×

Atlas Shrugged: Part II — The Strike

"Atlas Shrugged: Part II -- The Strike" is consistent with its predecessor as a somewhat awkward translation of Ayn Rand's 1957 novel to our current era, handled with bland telepic-style competency.

With:
With: Samantha Mathis, Jason Beghe, Esai Morales, Patrick Fabian, Kim Rhodes, Richard T. Jones, D.B. Sweeney, Paul McCrane, John Rubenstein, Robert Picardo, Ray Wise, Diedrich Bader, Bug Hall, Arye Gross, Rex Linn, Larisa Oleynik, Jeff Yagher, Michael Gross, Stephen Macht, Thomas F. Wilson.

Though it flopped in wide release following surprisingly strong limited play, last year’s “Atlas Shrugged: Part I” evidently did well enough — or its producers are simply committed enough — for this second of a projected trilogy to be made. “Atlas Shrugged: Part II — The Strike” has a whole new director, cast and crew, with slightly higher production polish and more familiar faces onscreen. Nonetheless, it’s consistent with its predecessor as a somewhat awkward translation of Ayn Rand’s 1957 novel to our current era, handled with bland telepic-style competency. Theatrical biz will be middling, ancillary better.

With the economy collapsing, the government shutting down private industry and the “best minds” all mysteriously disappearing, Taggart Transcontinental chief operating officer Dagny (Samantha Mathis) and self-made Rearden Steel magnate Henry (Jason Beghe) are the last bold individualists who give a damn about this once-glorious nation in a sea of lily-livered takers, including her weak brother (Patrick Fabian) and his bitchy wife (Kim Rhodes). Naturally this only makes our heroes hotter for one another, though it’s hard to find time for mashing lips when so many crises must be contended with from sea to shining sea.

As the dread too-big government increasingly legislates their own businesses out of their control, Dagny tries to unlock two secrets: how to work an electromagnetic motor she’s found laying about (with help from Diedrich Bader’s wacky rogue scientist), and figuring how who the hell that John Galt guy is anyway. In a plane-pursuit sequence that begins and ends the film, she finally gets her wish — though auds will have to wait until “Part III” to see Mr. G. (D.B. Sweeney) in more than just silhouette.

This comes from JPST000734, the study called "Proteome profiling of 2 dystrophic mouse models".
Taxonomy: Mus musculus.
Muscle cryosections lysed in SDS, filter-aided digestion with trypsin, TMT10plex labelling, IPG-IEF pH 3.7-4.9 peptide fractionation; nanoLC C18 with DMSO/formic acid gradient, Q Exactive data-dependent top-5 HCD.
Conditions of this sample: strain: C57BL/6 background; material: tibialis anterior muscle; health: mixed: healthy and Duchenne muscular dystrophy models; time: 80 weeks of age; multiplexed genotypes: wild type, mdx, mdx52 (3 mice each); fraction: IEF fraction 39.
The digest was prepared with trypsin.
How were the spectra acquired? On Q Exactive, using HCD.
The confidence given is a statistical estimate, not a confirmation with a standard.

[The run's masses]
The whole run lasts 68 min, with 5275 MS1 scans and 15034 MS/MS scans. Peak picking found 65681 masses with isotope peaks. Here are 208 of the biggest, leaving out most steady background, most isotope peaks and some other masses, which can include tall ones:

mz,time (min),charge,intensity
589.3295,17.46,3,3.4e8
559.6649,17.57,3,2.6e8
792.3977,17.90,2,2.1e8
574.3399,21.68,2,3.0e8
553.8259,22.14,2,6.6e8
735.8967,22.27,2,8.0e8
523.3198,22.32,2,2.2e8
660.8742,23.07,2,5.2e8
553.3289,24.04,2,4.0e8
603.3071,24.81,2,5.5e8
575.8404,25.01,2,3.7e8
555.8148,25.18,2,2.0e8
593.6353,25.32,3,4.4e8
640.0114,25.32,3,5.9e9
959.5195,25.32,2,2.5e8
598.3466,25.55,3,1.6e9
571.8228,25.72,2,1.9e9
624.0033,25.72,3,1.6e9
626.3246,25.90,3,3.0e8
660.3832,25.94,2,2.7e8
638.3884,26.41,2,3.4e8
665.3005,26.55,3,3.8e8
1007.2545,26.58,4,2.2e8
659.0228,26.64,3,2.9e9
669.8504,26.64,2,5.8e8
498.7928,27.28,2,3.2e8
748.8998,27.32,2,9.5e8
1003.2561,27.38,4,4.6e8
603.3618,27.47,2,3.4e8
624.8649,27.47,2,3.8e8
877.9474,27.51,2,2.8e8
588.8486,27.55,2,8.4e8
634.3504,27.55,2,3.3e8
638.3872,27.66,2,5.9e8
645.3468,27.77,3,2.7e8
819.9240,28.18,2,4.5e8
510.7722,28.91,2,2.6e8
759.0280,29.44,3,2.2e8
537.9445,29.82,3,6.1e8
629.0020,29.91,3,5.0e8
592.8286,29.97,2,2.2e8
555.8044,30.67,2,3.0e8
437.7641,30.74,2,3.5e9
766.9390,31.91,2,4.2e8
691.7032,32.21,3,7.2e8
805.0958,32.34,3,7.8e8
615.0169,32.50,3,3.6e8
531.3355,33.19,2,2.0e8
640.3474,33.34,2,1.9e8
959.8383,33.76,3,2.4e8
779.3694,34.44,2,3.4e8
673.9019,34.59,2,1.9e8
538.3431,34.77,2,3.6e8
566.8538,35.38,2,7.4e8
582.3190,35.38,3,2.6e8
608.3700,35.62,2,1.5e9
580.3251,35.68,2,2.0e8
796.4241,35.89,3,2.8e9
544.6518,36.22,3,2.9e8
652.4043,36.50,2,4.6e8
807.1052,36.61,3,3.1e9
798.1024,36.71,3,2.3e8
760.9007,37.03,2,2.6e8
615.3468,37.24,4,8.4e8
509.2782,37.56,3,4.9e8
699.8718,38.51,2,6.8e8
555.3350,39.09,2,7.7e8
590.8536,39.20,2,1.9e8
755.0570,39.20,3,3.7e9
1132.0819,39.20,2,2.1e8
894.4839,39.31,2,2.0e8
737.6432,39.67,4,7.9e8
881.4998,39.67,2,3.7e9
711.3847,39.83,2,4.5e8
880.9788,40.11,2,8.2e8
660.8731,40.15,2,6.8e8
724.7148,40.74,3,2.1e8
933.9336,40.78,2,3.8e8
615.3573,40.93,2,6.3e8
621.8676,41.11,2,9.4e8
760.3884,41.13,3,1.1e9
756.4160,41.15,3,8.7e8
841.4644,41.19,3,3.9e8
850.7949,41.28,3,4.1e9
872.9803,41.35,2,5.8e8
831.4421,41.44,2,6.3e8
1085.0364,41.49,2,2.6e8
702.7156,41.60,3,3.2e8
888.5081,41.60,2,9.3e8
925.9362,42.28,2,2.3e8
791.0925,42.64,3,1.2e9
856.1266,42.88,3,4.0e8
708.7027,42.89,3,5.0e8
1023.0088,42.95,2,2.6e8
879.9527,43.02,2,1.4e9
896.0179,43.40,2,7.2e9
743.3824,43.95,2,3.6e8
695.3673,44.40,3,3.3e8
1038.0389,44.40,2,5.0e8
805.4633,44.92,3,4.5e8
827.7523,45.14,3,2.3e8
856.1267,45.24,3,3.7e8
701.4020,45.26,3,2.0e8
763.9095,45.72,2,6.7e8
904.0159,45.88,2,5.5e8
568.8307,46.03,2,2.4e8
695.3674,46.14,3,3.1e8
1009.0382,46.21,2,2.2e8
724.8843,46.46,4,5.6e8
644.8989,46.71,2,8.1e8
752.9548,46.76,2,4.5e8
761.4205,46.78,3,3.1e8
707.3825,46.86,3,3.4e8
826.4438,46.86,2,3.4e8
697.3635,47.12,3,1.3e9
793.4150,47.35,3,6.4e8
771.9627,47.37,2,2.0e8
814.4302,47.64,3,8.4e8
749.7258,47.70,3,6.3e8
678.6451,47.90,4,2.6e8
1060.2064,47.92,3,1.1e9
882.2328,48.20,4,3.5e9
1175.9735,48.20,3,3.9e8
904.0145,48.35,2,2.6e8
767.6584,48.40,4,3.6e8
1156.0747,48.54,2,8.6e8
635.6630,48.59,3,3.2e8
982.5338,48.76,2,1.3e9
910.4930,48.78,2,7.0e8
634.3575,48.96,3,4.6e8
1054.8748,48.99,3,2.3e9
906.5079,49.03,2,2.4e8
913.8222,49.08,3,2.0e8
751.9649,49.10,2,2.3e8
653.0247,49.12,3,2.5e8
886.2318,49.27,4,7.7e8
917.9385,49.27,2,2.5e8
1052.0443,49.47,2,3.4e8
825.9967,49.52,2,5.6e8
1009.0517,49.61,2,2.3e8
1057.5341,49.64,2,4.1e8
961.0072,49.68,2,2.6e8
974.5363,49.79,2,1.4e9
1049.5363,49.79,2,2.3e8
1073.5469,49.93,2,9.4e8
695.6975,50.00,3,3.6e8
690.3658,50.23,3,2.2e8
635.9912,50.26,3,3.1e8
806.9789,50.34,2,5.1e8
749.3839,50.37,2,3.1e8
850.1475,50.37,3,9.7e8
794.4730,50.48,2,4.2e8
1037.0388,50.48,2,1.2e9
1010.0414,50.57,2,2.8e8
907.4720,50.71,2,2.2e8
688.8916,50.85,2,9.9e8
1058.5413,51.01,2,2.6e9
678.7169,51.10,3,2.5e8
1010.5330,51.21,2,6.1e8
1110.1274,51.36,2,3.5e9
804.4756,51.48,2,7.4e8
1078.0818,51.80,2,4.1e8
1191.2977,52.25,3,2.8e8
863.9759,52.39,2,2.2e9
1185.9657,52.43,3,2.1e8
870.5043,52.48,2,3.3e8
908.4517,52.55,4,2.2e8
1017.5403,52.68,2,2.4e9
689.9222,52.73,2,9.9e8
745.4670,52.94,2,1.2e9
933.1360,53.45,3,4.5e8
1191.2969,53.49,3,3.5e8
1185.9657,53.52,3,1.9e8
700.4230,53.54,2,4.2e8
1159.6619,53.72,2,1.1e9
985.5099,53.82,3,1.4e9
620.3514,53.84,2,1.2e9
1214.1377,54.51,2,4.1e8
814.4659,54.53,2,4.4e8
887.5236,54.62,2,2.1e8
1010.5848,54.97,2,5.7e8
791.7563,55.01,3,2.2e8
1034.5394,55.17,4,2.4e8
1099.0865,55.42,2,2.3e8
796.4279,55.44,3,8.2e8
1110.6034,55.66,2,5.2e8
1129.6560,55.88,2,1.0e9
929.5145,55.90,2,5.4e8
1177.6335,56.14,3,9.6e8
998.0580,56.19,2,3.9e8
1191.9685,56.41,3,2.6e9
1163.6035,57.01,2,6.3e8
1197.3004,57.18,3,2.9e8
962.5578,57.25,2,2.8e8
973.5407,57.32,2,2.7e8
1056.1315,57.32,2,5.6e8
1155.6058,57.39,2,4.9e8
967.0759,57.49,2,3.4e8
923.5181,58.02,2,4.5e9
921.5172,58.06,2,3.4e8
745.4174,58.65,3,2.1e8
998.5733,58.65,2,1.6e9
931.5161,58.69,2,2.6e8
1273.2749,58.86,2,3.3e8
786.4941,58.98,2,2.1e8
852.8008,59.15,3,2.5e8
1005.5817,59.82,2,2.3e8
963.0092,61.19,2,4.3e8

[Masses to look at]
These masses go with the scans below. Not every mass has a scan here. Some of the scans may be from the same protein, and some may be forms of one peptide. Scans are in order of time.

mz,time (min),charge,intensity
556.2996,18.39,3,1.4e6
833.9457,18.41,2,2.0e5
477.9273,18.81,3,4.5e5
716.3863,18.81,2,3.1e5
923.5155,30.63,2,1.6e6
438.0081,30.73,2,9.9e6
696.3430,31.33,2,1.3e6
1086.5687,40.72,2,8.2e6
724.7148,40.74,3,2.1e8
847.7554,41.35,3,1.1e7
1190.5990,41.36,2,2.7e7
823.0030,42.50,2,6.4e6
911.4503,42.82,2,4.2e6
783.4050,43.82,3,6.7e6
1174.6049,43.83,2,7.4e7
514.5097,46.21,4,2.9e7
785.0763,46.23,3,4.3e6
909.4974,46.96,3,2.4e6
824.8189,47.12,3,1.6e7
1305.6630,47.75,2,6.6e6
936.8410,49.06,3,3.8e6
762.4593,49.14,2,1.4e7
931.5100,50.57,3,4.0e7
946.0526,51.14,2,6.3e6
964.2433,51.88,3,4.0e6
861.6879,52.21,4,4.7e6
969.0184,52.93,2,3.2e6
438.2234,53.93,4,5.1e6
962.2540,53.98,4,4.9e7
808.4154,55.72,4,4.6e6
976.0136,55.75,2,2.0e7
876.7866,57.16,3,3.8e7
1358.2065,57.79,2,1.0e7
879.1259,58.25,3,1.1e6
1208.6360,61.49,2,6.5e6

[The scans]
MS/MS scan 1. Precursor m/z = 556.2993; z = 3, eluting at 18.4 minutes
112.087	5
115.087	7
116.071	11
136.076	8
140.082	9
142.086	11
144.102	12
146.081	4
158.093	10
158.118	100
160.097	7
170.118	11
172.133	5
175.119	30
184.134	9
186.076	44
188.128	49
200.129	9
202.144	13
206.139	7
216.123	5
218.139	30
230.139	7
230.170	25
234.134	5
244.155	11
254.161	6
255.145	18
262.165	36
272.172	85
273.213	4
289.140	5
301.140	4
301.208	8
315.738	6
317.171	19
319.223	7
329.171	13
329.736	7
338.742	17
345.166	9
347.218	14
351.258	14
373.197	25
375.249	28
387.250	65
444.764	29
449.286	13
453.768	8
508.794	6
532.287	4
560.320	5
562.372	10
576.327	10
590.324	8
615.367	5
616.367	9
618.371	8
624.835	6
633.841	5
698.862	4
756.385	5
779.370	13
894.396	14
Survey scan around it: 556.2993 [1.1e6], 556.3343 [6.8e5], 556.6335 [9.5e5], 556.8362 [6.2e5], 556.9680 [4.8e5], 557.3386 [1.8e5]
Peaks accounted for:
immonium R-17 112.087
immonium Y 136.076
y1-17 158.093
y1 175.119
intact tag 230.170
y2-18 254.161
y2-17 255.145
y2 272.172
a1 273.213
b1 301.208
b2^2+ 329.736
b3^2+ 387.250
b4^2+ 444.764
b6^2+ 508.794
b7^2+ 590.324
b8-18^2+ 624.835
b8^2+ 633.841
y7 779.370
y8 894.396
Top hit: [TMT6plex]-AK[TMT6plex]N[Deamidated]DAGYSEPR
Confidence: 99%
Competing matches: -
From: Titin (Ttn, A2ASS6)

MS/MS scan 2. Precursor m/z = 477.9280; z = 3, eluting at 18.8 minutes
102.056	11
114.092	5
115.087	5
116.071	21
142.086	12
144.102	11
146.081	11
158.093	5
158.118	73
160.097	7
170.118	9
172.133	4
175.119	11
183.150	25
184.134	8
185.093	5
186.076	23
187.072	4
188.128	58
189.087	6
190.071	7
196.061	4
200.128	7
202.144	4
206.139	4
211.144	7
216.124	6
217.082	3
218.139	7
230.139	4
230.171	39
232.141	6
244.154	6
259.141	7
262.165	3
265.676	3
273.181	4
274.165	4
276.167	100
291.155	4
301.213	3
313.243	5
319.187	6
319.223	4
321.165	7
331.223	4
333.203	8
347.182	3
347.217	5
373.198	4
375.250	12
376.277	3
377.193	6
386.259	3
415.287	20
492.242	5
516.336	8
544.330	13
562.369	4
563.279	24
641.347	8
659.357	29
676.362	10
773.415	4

As before, Randheads will be divided between those who find the pic insufficiently grandiose enough to be the “Atlas” of their dreams, and those so in thrall to the author’s ideas that any reasonably professional product will suffice. Others, particularly those who haven’t read the book, will simply find it silly, talky and dull. That said, John Putch (a more experienced TV helmer replacing the first film’s Paul Johansson, another actor-turned-director) maintains a decent pace and a straight face. Still, the whole project remains hobbled by the initially budget-minded decision to set the story more or less in the present rather than the 1950s, when it already seemed somewhat improbable.

This renders the story’s railroad emphasis wildly anachronistic, despite some attempted explanation. It also requires the pic to pretend ours is still a primarily self-contained national economy, rather than bound to the modern global one. (The filmmakers themselves couldn’t quite pull that off, as the end credits reveal substantial post-production work was done in China.)

Thus, a time-warp air hangs over the whole affair, though the film’s three scenarists have dropped a few up-to-the-moment buzz phrases into the mix to seize their just-in-time-for-elections moment; Rand’s cartoonish conflict between industrious quality people and lazy, effete quasi-socialists is now “job creators” vs. “looters.” There are repeated glimpses of Occupy-like protestors, who eventually turn against their alleged government benefactors, although notably, none of them gets so much as a single line to speak.

Though the actors this time come with higher-profile track records, they’re surprisingly not much of an improvement, and in some cases (notably Esai Morales as decadent playboy-cum-secret-free-market superhero Francisco d’Anconia), quite the opposite. Of course, with dialogue this clunky and expository, one can hardly blame them; with no attempt at finding a stylistic equivalent to Rand’s heightened worldview (a la King Vidor’s 1949 film of “The Fountainhead”), they’re stuck playing real in a context that feels unaware of its unreality.